Why does coronavirus kill more men than women? Researchers may have found an important clue.

Men take longer to clear COVID-19 from their systems; a male-only coronavirus repository may be why.

Why does coronavirus kill more men than women? Researchers may have found an important clue.
(Photo: Dan Kitwood/Getty Images)
  • A new study found that women clear coronavirus from their systems much faster than men.
  • The researchers hypothesize that high concentrations of ACE2-expressing cells in the testes may store more coronavirus.
  • There are many confounding factors to this mystery—some genetic, others social and behavioral.

There's much we don't know about novel coronavirus. We don't know how the virus leaped from bats to humans—though pangolins seem the intermediate hosts. We don't know the levels of antibodies among recovering individuals or if warmer weather will curb the virus's transmission rate.

One of the more perplexing COVID-19 mysteries is why the disease kills men at roughly twice the rate of women. As of this writing, New York City has suffered 146 COVID-19 deaths for every 100,000 men, according to the city's Health Department data. Conversely, 84 women have died in the city per 100,000. Men have also been hospitalized at a higher rate.

"More than two-thirds of the intubated patients are men," Dr. Joseph Lowy, a palliative care and hospice doctor at NYU Langone Health, told the New York Times. "I know of no other disease that has that type of predilection for one gender over another [excluding reproductive diseases]."

Data have shown similar patterns in China, Italy, South Korea, and Washington state.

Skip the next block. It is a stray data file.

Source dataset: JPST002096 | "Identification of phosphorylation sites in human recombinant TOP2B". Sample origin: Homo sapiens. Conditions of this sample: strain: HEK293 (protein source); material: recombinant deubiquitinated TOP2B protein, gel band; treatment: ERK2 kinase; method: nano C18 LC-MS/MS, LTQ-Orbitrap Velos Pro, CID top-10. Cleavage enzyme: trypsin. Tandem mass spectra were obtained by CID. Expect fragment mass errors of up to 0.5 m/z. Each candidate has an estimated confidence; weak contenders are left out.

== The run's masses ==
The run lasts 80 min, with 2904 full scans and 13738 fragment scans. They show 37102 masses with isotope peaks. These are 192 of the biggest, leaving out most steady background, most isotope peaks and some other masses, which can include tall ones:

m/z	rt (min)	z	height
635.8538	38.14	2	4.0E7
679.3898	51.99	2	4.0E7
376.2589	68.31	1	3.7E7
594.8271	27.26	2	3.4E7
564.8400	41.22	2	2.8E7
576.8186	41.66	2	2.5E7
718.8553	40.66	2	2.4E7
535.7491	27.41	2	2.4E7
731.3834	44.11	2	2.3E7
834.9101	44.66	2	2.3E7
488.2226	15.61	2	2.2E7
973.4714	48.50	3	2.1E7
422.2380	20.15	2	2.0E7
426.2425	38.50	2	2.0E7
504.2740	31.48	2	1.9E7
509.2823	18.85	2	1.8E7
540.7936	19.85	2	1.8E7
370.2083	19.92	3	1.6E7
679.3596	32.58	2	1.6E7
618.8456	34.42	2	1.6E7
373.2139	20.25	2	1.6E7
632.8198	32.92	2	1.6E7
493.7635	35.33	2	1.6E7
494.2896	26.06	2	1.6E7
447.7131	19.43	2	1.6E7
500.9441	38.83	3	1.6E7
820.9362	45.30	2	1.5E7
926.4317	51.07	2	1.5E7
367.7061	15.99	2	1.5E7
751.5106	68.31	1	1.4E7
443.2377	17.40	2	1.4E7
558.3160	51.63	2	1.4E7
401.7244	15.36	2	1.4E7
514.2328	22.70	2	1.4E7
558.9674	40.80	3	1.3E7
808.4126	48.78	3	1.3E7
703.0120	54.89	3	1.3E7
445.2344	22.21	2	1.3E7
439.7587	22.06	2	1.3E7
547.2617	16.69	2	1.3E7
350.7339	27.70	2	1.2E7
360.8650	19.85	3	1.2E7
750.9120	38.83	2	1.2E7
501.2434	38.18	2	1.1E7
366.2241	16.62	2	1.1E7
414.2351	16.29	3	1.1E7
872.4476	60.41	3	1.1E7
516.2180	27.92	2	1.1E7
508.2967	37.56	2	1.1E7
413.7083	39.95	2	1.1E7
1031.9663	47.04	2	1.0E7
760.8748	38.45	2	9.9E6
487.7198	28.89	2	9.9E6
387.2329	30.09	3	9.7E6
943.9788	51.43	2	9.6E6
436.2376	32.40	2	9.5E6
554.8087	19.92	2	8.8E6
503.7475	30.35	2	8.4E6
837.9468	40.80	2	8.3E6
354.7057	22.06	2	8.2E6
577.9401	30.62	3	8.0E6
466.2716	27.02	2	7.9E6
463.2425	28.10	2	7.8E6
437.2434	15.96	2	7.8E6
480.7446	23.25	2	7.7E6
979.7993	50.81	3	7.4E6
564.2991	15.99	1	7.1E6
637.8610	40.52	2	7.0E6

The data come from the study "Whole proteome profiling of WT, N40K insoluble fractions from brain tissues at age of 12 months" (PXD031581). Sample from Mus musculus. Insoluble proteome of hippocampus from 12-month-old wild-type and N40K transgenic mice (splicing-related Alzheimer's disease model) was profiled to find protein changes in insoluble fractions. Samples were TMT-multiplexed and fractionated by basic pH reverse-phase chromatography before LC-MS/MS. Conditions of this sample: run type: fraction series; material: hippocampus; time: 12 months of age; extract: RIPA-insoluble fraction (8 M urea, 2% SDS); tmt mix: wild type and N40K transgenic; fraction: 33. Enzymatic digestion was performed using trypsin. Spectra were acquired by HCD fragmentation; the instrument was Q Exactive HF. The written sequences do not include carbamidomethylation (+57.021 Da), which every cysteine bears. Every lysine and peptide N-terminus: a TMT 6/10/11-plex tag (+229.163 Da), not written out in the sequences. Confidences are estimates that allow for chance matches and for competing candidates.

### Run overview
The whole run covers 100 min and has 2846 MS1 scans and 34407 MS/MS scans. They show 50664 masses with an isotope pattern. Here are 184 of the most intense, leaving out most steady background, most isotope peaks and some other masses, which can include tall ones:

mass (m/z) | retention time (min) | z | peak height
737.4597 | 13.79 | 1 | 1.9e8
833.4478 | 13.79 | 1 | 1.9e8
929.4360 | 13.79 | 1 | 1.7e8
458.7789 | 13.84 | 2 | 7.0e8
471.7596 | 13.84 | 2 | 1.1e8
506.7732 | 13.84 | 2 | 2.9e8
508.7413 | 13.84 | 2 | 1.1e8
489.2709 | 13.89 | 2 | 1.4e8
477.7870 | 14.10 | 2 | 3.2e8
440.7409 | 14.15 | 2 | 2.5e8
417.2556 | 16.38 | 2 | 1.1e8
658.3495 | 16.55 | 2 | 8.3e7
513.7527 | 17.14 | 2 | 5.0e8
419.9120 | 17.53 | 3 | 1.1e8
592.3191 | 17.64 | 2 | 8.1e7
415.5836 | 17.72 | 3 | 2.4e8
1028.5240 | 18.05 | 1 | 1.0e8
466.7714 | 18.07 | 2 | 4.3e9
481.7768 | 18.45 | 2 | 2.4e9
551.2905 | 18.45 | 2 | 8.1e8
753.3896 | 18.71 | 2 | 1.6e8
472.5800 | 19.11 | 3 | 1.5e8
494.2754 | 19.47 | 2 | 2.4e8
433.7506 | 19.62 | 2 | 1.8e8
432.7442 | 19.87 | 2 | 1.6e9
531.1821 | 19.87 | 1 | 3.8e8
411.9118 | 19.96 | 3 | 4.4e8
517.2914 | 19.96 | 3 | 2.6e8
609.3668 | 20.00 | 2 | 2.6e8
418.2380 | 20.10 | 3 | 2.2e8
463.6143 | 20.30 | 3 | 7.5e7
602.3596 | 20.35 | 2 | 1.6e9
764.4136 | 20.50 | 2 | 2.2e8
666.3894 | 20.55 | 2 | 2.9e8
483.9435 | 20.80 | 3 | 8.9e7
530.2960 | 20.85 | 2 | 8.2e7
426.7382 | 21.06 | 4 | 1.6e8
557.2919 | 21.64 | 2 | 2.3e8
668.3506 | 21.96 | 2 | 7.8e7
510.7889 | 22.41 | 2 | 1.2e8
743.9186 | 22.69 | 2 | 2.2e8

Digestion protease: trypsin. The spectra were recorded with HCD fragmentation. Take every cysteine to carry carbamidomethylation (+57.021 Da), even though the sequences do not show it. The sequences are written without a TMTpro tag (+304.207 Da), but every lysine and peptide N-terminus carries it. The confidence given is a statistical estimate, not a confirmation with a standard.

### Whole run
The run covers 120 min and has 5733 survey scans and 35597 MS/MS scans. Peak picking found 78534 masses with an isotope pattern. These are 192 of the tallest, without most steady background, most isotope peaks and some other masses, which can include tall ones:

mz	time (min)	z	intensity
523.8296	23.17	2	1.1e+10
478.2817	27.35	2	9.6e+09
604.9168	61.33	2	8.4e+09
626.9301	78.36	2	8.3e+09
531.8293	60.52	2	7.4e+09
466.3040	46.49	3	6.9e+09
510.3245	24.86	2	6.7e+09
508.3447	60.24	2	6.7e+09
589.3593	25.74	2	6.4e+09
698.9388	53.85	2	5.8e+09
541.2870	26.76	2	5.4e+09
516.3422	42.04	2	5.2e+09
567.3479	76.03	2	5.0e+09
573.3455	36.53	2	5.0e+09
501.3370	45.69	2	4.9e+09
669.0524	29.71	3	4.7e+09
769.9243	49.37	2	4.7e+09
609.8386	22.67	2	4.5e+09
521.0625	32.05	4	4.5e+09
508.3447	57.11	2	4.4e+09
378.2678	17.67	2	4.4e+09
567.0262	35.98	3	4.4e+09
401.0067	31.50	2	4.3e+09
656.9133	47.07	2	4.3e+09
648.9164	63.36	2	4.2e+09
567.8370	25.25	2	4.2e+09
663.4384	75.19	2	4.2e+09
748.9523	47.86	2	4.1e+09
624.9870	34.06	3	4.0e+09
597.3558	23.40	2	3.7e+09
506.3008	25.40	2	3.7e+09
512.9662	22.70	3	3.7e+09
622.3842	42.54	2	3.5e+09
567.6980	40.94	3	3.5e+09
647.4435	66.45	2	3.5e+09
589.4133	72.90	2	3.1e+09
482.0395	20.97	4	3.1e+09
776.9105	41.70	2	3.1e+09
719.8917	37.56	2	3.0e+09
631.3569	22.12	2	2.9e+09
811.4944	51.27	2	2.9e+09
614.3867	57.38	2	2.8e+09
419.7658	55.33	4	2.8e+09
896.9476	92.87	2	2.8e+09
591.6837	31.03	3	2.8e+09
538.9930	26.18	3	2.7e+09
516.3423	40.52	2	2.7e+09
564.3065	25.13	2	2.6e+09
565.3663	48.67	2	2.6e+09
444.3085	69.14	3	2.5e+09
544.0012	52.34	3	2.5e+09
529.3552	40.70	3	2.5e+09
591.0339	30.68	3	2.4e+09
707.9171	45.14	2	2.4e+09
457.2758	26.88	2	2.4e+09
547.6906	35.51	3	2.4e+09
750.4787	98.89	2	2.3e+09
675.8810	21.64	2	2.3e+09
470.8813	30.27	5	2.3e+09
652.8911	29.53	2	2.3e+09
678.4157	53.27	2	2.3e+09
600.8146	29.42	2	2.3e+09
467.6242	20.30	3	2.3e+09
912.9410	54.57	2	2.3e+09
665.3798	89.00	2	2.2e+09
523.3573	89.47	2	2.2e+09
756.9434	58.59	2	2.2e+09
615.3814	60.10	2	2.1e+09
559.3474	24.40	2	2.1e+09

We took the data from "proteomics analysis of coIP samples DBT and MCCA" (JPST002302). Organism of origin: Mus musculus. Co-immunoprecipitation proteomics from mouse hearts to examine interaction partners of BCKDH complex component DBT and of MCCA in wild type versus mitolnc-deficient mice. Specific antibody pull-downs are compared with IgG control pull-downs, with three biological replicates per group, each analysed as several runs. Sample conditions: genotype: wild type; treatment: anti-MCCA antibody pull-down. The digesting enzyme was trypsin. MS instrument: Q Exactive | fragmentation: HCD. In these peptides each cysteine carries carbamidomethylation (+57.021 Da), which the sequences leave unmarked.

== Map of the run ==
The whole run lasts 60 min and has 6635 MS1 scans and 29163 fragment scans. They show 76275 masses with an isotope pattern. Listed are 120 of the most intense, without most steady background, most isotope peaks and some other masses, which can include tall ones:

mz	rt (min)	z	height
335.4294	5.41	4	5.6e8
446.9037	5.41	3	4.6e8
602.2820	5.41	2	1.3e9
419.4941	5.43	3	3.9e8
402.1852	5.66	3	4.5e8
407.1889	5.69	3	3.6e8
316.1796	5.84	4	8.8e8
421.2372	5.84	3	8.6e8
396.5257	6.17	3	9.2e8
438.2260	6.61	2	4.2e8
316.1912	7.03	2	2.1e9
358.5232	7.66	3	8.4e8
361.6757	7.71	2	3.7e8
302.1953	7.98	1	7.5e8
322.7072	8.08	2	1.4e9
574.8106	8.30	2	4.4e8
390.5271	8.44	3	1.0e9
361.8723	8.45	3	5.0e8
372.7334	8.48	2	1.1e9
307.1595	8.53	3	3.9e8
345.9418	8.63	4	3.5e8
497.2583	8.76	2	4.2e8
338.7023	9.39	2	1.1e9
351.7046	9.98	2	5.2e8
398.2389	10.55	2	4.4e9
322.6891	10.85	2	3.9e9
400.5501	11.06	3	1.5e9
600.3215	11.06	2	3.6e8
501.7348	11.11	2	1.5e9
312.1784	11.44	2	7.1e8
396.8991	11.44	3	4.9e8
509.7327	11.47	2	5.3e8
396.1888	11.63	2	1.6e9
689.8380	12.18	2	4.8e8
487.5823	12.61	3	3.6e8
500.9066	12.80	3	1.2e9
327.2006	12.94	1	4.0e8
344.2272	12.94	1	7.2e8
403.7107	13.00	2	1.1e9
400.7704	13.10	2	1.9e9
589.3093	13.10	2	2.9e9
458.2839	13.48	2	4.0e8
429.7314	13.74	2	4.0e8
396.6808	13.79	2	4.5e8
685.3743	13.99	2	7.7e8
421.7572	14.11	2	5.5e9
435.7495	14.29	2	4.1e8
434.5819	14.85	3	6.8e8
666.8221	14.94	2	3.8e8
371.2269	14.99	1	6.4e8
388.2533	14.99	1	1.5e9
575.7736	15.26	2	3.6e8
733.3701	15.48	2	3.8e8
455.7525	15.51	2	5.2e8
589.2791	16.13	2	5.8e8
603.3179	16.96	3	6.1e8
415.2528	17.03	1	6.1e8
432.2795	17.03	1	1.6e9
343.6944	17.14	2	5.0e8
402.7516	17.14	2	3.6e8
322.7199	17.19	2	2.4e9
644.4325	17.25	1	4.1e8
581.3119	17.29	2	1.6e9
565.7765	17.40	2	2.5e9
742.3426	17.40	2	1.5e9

But a recent study may have found an important clue in solving this mystery—a potential coronavirus repository found only in men.

Where is coronavirus hiding?

A laboratory technician at Queen Elizabeth University Hospital, Glasgow, holds a container of test-tube samples from people tested for novel coronavirus.

(Photo: Andrew Milligan/AFP via Getty Images)

The study, uploaded to MedRxiv, found that men take longer to clear the virus from their systems than women. Researchers at Montefiore Health System and Albert Einstein College of Medicine, in collaboration with Kasturba Hospital for Infectious Diseases, Mumbai, nasal swabbed patients to determine an active COVID-19 infection.

They then retested the individuals every day until the tests turned negative. The women took a median time of four days to clear the virus, while the men's median time was six days.

"COVID-19 studies worldwide have consistently shown a higher incidence and greater severity of the disease in men compared with women," Aditi Shastri, assistant professor of medicine at Einstein College and lead author of the study, said in the release. "Our collaborative study found that men have more difficulty clearing coronavirus following infection, which could explain their more serious problems with COVID-19 disease."

For coronavirus to infect a cell, it must latch onto an angiotensin-converting enzyme II, or ACE2. These enzymes are attached to the cellular membranes of cells in organs such as the heart, lungs, kidneys, and intestines.

The researchers theorize that bodily areas with cells sporting high levels of ACE2 would be more susceptible to infection. After consulting three independent RNE expression databases, they found that ACE2 was highly expressed in testicular cells but had little expression in ovarian cells.

Taking men's slow viral clearance and the ACE2 expression of testicular cells together, they hypothesize that the testes may serve as a repository for the virus, explaining its extended occupancy in men.

Further research required